Review: Nederlands Dans Theater in ‘Wings of Wax/Signing Off/Tar and Feathers’ at Sadler's Wells

Performance: 2 - 5 Apr 08
Reviewed by Graham Watts - Thursday 3 April 2008

NDT’s special formula creates a unique dance style. It is obviously to do with great dancers – who stay – working with the same great in-house choreographers; the product is unending, rich, nectarean fluidity in their movement quality. Nectar is the mythological drink of the gods and that sounds about right.

This brief Sadler’s Wells engagement, the beginning of a Dance Consortium UK tour, presents a double Dutch helping of Ji?í Kylián’s modern masterpieces, starting with *Wings of Wax* (1997) and concluding with the more recent *Tar and Feathers* (2006). Actually, there isn’t a great deal that is Dutch about the current make-up of NDT, since only one of their 26 dancers is home-bred, a refreshingly non-nationalist profile when one considers how much angst there is about the lack of British dancers in the Royal Ballet.

*Wings of Wax* _is right up there in the pantheon of modern dance classics and one of Kylián’s finest works. It is themed from the story of Icarus (who flew so high that the sun melted the wax in his wings) and the curtain opens to the beautiful, intensely dramatic imagery of a large tree suspended upside-down over the stage, circled by a perambulating spotlight. The shading impact of this simple travelling light on the eight, darkly-costumed dancers – under the stark symbol of the proud tree turned on its crown – is mesmerisingly effective. Dramatic imagery is also central to _*Tar and Feathers*, where a piano on stilts sits many feet above the stage and what appears to be a block of ice, wrapped in bubble wrap and lit from within, sits upstage in the right-hand corner. Sound, too, plays a major part in Kylián’s theatrical wizardry; the pace of Wings of Wax changes dramatically as the score travels to and from the early and late Baroque compositions of von Biber and Bach, intermingled with the modern work of Cage and Glass; in Tar and Feathers, Haubrich’s original music, based on Mozart, is overlaid with sound of an angry dog snarling and the bronchial delivery of Samuel Beckett’s final, deathbed poem, ‘What is the word’. The latter was effective, the mad dog much less so and more annoyingly interruptive.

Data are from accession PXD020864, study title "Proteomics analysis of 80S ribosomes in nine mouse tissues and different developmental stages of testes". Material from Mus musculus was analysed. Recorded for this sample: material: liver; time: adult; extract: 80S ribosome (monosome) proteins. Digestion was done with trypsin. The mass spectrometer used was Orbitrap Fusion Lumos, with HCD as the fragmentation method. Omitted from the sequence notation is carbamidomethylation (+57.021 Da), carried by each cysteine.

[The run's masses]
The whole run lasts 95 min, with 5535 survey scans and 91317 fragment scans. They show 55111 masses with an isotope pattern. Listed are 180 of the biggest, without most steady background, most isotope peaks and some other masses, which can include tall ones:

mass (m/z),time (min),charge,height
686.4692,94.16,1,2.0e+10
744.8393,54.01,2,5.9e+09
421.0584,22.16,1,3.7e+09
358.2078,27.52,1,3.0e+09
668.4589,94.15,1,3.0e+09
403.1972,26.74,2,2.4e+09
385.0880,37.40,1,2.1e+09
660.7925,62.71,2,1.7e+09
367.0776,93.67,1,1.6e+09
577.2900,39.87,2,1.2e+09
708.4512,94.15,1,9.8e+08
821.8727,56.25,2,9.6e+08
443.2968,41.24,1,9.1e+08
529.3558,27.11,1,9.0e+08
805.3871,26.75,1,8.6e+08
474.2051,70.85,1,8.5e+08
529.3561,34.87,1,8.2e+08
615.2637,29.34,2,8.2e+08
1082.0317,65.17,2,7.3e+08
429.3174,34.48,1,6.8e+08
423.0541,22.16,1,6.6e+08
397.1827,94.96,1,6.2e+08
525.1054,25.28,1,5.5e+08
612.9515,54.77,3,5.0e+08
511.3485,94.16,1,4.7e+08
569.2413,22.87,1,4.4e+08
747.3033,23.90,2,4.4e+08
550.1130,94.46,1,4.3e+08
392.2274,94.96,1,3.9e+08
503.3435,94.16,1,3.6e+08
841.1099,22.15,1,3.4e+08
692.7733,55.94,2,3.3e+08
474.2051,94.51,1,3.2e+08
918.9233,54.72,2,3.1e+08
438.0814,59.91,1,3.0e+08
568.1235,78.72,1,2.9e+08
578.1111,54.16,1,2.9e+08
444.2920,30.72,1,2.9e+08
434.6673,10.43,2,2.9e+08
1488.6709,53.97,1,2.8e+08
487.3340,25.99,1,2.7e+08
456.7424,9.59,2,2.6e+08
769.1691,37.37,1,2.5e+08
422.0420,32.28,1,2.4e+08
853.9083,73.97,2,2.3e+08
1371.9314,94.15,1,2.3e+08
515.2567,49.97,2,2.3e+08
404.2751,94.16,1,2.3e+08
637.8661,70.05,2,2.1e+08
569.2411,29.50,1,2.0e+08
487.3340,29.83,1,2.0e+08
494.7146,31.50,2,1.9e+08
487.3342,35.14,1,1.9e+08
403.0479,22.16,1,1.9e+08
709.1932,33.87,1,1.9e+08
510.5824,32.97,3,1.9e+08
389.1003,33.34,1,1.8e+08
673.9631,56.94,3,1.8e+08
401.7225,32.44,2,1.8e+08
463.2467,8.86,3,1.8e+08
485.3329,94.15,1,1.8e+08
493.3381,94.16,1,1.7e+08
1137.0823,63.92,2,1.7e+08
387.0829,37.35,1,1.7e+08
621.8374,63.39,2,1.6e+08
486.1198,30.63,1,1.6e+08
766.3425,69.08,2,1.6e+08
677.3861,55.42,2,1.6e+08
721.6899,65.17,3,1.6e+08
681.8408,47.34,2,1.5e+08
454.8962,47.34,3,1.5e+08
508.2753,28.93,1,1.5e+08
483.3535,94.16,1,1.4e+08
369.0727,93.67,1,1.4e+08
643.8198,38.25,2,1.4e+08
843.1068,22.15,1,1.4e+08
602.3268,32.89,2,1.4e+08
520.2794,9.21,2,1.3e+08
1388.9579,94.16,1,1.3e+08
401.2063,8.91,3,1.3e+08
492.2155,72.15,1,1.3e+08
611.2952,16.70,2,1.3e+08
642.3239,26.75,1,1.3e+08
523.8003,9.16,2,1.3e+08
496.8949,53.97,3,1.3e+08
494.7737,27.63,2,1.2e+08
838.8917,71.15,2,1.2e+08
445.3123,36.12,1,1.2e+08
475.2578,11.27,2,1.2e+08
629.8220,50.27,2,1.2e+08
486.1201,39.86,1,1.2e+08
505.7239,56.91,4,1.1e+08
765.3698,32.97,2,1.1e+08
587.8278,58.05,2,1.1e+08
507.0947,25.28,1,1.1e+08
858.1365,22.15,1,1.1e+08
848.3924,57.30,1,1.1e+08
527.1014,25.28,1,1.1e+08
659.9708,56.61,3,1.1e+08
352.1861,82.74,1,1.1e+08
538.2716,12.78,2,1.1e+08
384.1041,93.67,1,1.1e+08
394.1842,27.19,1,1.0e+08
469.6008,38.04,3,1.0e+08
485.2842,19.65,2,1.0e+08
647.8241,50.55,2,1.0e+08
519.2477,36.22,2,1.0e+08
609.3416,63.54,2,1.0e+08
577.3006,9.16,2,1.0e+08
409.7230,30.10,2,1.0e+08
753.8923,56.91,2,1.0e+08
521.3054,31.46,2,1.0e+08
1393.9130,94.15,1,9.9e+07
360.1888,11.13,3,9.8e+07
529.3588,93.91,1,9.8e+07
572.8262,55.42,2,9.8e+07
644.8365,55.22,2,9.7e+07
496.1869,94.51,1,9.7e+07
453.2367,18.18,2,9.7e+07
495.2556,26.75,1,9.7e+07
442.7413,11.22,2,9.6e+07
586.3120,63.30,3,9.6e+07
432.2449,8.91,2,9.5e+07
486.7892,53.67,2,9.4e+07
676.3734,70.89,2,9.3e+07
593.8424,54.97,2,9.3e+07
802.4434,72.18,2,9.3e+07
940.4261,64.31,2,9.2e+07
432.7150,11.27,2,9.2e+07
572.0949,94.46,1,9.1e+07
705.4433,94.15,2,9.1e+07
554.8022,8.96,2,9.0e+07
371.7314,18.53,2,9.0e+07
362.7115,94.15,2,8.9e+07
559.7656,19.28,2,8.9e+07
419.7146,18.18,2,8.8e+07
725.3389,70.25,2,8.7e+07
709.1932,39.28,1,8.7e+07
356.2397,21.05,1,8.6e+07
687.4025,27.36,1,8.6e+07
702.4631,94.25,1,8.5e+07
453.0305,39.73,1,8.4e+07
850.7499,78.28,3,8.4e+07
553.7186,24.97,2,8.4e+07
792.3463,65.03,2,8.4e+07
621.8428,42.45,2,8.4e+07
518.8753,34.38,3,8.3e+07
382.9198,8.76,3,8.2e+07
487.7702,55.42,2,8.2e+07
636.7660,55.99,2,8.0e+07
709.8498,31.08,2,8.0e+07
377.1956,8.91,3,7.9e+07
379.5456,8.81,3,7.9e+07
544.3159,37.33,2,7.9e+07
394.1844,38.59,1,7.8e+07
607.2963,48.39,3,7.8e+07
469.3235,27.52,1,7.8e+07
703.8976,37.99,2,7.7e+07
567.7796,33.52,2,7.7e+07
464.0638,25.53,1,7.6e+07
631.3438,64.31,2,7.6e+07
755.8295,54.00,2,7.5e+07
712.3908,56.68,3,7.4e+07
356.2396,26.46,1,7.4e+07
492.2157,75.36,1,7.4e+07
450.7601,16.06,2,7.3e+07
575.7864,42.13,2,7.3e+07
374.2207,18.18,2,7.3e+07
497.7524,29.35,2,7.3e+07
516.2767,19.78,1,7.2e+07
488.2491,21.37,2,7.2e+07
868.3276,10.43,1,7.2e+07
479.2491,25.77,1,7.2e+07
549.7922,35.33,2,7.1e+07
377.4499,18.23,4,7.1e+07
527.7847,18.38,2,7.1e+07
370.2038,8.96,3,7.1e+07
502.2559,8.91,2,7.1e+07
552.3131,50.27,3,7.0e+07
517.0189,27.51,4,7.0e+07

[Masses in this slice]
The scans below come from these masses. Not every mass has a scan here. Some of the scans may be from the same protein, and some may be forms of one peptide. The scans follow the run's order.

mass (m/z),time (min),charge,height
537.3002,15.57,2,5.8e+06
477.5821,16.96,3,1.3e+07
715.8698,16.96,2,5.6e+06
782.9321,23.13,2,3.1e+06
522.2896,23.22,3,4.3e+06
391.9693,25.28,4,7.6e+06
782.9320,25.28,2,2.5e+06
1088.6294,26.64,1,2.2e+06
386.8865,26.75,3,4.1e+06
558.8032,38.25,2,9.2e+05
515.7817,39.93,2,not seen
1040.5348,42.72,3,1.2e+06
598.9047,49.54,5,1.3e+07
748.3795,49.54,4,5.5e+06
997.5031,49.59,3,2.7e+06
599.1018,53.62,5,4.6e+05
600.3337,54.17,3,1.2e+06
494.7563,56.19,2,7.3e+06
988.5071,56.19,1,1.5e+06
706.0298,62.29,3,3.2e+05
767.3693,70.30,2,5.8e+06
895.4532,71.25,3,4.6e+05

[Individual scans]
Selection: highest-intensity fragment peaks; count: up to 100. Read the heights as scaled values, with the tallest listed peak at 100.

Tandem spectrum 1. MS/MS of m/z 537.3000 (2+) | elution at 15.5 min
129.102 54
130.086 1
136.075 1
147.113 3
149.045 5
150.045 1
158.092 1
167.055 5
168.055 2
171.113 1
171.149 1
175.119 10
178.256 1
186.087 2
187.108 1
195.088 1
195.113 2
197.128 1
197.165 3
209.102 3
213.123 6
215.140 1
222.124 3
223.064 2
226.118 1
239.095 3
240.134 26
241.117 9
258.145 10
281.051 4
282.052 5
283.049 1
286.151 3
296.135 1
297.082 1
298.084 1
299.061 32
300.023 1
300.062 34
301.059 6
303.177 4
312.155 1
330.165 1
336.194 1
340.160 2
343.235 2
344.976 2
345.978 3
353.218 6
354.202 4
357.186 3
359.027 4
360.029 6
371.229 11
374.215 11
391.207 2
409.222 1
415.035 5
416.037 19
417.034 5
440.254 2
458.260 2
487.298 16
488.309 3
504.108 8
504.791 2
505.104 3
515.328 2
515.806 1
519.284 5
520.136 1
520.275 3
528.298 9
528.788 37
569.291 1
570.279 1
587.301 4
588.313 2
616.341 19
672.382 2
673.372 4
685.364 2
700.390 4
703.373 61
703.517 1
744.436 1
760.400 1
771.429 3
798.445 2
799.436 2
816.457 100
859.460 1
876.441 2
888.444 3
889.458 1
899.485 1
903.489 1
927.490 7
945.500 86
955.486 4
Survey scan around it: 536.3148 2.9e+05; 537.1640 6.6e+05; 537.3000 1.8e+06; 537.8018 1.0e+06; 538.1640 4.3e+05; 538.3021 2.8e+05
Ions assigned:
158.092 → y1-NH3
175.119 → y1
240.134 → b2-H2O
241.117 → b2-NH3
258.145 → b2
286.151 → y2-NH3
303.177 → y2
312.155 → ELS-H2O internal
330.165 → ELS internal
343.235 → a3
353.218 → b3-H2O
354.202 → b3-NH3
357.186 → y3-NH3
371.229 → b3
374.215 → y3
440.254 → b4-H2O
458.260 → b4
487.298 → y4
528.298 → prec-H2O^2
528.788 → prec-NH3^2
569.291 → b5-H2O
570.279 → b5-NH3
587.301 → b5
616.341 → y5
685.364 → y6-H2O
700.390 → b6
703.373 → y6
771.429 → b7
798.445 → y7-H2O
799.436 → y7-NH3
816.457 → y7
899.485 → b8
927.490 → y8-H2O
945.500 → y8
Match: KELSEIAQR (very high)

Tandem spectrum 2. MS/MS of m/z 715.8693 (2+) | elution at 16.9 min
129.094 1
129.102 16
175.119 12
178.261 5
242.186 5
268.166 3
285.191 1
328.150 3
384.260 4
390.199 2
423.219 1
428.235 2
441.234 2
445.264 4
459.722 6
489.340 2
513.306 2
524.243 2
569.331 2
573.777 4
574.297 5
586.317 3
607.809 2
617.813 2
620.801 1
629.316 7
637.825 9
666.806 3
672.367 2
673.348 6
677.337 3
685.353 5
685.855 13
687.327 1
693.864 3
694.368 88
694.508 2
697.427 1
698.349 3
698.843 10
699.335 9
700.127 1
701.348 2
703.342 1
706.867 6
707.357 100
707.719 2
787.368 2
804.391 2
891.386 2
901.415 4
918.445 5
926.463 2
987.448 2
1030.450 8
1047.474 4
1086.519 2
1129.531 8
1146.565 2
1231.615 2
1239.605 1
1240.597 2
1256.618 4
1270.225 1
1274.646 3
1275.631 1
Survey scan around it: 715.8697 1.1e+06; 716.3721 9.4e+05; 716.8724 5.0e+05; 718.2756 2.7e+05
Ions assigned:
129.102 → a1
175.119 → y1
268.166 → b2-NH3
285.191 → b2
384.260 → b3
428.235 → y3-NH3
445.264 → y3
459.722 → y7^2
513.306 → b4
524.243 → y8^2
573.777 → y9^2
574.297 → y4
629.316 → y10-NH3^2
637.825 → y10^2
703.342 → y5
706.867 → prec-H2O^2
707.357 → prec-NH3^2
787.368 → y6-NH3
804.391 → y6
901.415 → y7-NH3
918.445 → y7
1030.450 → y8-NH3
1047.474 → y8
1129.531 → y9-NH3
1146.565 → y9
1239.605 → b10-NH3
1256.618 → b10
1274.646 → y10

Sandwiched between these two works was *Signing Off*, by NDT resident choreographers, Paul Lightfoot and Sol León, providing an enigmatic interlude, which resembles Kylián’s theatricality from the off; with Shirley Esseboom performing a sinuous solo as the curtain rises, only for a second curtain to fall momentarily to reveal, when drawn up again, a new dancer (Valentina Scaglia) in the same poses; this trickery continues with another curtain drop exchanging the girl for four men. Dance is performed against the effective backdrop of a huge proscenium-high swathe of black silk, rippling in the wind. Lightfoot León’s movement doesn’t have the range and depth of the dance in Wings of Wax, but their choreography incorporates the most diverse ways to spin from any angle.

The performance qualities of the thirteen dancers showcased in this programme was consistently brilliant. Of particular note were the four exhilarating duets that formed the backbone of Wings of Wax and the slow, feline grace of Lydia Bustinduy as the dominant feature of Tar and Feathers. The whole programme’s dance content only just topped an hour but the remarkable excellence in every aspect of the performance made us feel anything but short-changed.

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